This study presents several issues of clinical importance. First is the potential danger of thyrotoxicosis secondary to adulterated thyroid support supplements. Second, this study demonstrates the need for clinicians to ask their patients for a complete list of dietary supplements and recognize the potential dangers that some of these products can pose. Third, clinicians need to discern whether or not the supplements recommended in clinical practice are exactly what they purport to be. Becoming familiar with and confident of the quality practices of preferred supplement manufacturers is of utmost importance.
The study design would have been stronger if it had included a third category of products that contained only tyrosine and iodine. As thyroid hormones are built upon iodine and tyrosine, the authors should ensure that the methods used to evaluate hormone content adequately differentiate between iodine, tyrosine, and true T3/T4 content. This was not discussed in the study but could indicate a potential study flaw.
Ensuring Quality and Purity
In 1994, the Dietary Supplement Health and Education Act (DSHEA) passed historical legislation that granted the US Food and Drug Administration the authority to prohibit unsafe and mislabeled dietary supplements. As of June 2010, all manufacturers are required to be compliant with DSHEA guidelines set for safety, consistency, quality, purity, and potency. However, there is clearly a need for manufacturers to exceed requirements set forth by DSHEA as the 800 plus–page document of guidelines does not guarantee all aspects of quality. Utilizing third-party certifications to verify current Good Manufacturing Practices compliance is one opportunity that manufacturers can employ to raise the bar on quality practices.
There is also latitude in the DSHEA guidelines on frequency of batch testing of raw materials and finished products for purity and potency. Asking manufacturers how often they are testing their materials is another way to help discern quality practices. Does the manufacturer rely on the validity of the certificate of analysis provided by a supplier when purchasing raw materials, or does it utilize in-house or third-party testing laboratories to verify and guarantee quality?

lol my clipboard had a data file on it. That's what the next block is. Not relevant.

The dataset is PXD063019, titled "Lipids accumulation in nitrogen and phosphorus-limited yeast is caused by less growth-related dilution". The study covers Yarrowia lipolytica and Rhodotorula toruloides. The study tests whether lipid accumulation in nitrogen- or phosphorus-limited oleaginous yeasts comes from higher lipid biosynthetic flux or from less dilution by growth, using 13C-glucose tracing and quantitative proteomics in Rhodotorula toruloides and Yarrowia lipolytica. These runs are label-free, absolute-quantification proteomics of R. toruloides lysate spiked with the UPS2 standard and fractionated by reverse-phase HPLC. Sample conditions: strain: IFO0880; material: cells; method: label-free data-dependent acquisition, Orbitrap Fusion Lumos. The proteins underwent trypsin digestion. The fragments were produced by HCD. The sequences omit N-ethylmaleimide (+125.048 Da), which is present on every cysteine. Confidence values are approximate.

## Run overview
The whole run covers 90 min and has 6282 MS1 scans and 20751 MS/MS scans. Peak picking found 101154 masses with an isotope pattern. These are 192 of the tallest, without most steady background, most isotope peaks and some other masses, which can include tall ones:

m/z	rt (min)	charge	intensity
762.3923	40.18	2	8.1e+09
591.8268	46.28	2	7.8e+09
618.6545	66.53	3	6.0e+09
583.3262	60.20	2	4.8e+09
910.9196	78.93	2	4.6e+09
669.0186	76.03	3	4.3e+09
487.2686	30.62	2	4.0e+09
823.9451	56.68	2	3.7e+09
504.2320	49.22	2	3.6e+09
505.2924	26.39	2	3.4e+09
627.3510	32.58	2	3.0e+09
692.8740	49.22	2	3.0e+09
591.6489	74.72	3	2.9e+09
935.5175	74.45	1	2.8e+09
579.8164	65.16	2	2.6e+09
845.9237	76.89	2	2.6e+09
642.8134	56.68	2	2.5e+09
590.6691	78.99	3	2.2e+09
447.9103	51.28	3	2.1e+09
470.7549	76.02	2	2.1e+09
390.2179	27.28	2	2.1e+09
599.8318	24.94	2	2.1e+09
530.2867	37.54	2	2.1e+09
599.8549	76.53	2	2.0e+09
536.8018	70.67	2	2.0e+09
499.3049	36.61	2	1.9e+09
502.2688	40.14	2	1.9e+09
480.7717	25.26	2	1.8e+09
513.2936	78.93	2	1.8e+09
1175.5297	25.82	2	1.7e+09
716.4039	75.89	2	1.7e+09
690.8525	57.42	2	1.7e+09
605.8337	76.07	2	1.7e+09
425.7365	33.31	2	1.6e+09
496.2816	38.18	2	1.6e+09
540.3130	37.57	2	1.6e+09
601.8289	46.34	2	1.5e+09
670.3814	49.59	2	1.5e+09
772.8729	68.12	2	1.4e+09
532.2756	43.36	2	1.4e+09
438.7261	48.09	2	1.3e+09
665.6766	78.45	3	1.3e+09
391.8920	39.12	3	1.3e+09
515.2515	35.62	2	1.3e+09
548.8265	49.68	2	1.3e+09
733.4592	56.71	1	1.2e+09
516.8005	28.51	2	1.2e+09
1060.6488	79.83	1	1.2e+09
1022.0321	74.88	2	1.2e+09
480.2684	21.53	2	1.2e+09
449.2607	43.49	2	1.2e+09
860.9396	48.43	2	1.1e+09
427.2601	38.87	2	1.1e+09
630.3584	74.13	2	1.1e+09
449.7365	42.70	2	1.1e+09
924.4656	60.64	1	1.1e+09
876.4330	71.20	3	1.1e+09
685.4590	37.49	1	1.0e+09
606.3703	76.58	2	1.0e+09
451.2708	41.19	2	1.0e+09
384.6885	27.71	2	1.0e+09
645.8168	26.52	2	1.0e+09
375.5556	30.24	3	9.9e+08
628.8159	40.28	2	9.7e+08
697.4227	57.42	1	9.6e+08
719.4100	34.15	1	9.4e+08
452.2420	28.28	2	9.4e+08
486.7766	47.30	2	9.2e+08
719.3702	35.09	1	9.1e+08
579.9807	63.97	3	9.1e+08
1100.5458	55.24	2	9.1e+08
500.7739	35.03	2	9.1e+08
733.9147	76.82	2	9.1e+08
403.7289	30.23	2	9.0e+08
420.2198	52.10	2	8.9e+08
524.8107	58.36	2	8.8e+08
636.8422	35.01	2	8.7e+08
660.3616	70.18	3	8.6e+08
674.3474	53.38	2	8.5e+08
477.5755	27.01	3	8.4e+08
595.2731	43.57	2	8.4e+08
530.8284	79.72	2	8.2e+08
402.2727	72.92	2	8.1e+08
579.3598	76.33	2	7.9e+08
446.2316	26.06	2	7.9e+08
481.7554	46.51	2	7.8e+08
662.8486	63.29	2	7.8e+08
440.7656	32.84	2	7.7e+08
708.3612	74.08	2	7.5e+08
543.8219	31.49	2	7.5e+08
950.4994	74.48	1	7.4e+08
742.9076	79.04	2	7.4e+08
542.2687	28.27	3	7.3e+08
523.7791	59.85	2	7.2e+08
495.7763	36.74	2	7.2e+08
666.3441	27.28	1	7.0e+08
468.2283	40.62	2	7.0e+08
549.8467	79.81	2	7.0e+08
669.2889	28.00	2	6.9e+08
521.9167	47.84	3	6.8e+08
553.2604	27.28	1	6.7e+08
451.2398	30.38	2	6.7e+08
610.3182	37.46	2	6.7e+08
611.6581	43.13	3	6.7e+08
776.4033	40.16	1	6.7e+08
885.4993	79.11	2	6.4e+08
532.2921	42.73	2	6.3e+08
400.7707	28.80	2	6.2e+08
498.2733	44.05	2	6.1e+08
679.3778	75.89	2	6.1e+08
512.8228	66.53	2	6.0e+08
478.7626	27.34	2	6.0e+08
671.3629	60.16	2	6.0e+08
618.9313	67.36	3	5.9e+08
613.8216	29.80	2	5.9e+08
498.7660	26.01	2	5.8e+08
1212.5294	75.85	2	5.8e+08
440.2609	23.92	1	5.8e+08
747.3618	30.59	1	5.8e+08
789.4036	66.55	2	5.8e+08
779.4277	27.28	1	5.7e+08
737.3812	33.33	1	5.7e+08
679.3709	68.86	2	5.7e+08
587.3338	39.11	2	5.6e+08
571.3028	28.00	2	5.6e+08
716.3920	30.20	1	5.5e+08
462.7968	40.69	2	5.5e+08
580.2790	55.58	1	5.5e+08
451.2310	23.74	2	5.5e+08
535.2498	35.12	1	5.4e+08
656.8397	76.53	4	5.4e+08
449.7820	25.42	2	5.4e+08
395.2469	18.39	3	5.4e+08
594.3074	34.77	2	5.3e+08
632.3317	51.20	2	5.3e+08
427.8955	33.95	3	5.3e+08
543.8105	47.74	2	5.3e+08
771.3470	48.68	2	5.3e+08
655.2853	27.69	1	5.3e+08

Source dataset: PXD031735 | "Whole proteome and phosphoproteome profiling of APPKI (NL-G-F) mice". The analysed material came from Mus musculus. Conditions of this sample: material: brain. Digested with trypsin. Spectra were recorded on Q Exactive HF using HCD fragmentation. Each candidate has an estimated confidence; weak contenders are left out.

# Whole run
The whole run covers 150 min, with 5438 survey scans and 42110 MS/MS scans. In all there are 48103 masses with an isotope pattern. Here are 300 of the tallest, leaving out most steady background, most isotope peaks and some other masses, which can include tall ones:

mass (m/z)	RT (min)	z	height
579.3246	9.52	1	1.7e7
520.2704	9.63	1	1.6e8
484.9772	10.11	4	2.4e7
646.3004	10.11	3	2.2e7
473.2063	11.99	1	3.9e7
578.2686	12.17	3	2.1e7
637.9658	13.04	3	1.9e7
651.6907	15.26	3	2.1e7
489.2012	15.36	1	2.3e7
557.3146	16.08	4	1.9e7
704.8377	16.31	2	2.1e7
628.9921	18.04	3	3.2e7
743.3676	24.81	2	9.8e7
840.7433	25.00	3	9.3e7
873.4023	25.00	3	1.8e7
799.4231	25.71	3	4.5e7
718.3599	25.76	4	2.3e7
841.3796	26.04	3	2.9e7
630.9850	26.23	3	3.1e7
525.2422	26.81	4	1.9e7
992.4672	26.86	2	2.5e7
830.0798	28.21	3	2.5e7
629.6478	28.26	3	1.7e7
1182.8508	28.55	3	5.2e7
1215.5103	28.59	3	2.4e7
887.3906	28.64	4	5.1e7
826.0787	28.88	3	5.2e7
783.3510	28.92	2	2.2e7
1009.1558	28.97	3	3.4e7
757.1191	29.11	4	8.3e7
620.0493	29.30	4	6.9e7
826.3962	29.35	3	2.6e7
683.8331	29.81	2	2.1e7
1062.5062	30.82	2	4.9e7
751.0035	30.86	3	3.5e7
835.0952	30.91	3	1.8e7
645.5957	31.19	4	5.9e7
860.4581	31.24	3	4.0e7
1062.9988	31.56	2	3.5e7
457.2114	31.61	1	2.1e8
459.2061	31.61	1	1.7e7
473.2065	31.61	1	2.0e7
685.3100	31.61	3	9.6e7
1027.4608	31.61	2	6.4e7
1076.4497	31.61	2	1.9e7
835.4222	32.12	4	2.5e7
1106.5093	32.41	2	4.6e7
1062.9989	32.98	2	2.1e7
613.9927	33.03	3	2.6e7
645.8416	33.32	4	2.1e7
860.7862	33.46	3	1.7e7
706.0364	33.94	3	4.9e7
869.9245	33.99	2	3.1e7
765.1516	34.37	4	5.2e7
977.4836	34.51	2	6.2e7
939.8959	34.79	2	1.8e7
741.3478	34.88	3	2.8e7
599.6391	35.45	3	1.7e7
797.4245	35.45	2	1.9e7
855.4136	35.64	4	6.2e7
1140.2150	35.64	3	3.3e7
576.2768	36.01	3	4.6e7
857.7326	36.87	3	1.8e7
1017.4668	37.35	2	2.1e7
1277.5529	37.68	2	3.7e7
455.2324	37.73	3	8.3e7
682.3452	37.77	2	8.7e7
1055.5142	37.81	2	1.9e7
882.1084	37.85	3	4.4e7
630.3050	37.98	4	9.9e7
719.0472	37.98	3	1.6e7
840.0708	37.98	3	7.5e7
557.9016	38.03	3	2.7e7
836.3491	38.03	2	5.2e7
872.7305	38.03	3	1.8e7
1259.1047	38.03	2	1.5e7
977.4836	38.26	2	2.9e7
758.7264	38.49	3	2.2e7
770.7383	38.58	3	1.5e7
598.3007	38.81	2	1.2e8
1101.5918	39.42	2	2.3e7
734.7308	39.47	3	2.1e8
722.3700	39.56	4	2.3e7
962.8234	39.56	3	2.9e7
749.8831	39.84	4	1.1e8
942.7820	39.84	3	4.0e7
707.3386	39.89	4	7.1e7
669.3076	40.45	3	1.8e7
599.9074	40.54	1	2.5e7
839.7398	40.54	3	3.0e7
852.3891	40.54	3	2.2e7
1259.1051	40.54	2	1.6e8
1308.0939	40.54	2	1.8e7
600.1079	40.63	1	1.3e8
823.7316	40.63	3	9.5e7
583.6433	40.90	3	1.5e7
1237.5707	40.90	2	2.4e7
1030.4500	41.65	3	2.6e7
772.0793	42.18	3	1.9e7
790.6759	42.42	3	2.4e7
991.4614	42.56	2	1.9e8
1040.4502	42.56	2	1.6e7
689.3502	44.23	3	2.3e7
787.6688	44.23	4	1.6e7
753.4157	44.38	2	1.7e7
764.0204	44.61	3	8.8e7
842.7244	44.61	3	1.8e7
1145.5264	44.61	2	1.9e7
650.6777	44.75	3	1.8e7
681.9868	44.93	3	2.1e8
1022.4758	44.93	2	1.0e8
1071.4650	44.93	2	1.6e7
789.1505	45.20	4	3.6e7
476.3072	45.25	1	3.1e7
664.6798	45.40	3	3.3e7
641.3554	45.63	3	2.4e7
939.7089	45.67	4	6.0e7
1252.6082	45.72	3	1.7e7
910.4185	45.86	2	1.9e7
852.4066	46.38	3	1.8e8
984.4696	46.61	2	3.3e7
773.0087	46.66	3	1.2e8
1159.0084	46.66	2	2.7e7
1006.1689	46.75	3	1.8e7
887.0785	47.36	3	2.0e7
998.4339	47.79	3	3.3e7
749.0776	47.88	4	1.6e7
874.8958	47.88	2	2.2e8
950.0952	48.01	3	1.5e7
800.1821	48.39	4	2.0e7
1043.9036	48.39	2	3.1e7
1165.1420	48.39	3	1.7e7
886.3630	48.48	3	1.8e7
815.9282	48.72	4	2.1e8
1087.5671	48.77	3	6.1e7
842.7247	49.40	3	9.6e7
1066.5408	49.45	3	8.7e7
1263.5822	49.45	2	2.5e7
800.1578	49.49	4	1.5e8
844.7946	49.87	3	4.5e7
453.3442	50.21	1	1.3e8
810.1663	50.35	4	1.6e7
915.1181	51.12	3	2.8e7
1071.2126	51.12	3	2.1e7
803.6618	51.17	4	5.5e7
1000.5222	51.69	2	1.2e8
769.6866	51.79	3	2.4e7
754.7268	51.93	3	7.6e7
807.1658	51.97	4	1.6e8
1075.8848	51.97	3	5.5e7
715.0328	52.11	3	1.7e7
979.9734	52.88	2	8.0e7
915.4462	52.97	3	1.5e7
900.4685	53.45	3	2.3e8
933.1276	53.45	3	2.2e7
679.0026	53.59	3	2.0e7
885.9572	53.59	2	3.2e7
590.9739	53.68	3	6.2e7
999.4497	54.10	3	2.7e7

These are just a few of the questions one might consider when trying to determine their level of investment and commitment to quality practices. If you use thyroid support dietary supplements in your practice, ask the manufacturer if the product or its component ingredients have been tested for T3 and T4 adulteration. While there are many very high-quality dietary supplement manufacturers, this article serves as a reminder and opportunity to hold steadfast to quality practices in the dietary supplement industry as we strive to offer our patients the very best care.
This article was a part of the August 2014 special Natural Medicine Journal issue on endocrinology. To see the rest of the special issue, click here.
- Kang GY, Parks JR, Fileta B, et al. Thyroxine and triiodothyronine content in commercially available thyroid health supplements. Thyroid. 2013;23(10):1233-1237.
- Golden SH, Robinson KA, Saldanha I, Anton B, Ladenson PW. Prevalence and incidence of endocrine and metabolic disorders in the United States: a comprehensive review. J Clin Endocrinol Metab. 2009;94(6):1853-1878.
- Laurberg P, Andersen S, Bülow Pedersen I, Carlé A. Hypothyroidism in the elderly: pathophysiology, diagnosis and treatment. Drugs Aging. 2005;22(1):23-38.
- Masada-atsumi S, Kumeta Y, Takahashi Y, Hakamatsuka T, Goda Y. Evaluation of the botanical origin of black cohosh products by genetic and chemical analyses. Biol Pharm Bull. 2014;37(3):454-60.
- Little DP, Jeanson ML. DNA barcode authentication of saw palmetto herbal dietary supplements. Sci Rep. 2013 Dec 17;3:3518.
- Wohlmuth H, Savage K, Dowell A, Mouatt P. Adulteration of Ginkgo biloba products and a simple method to improve its detection. Phytomedicine. 2014;21(6):912-918.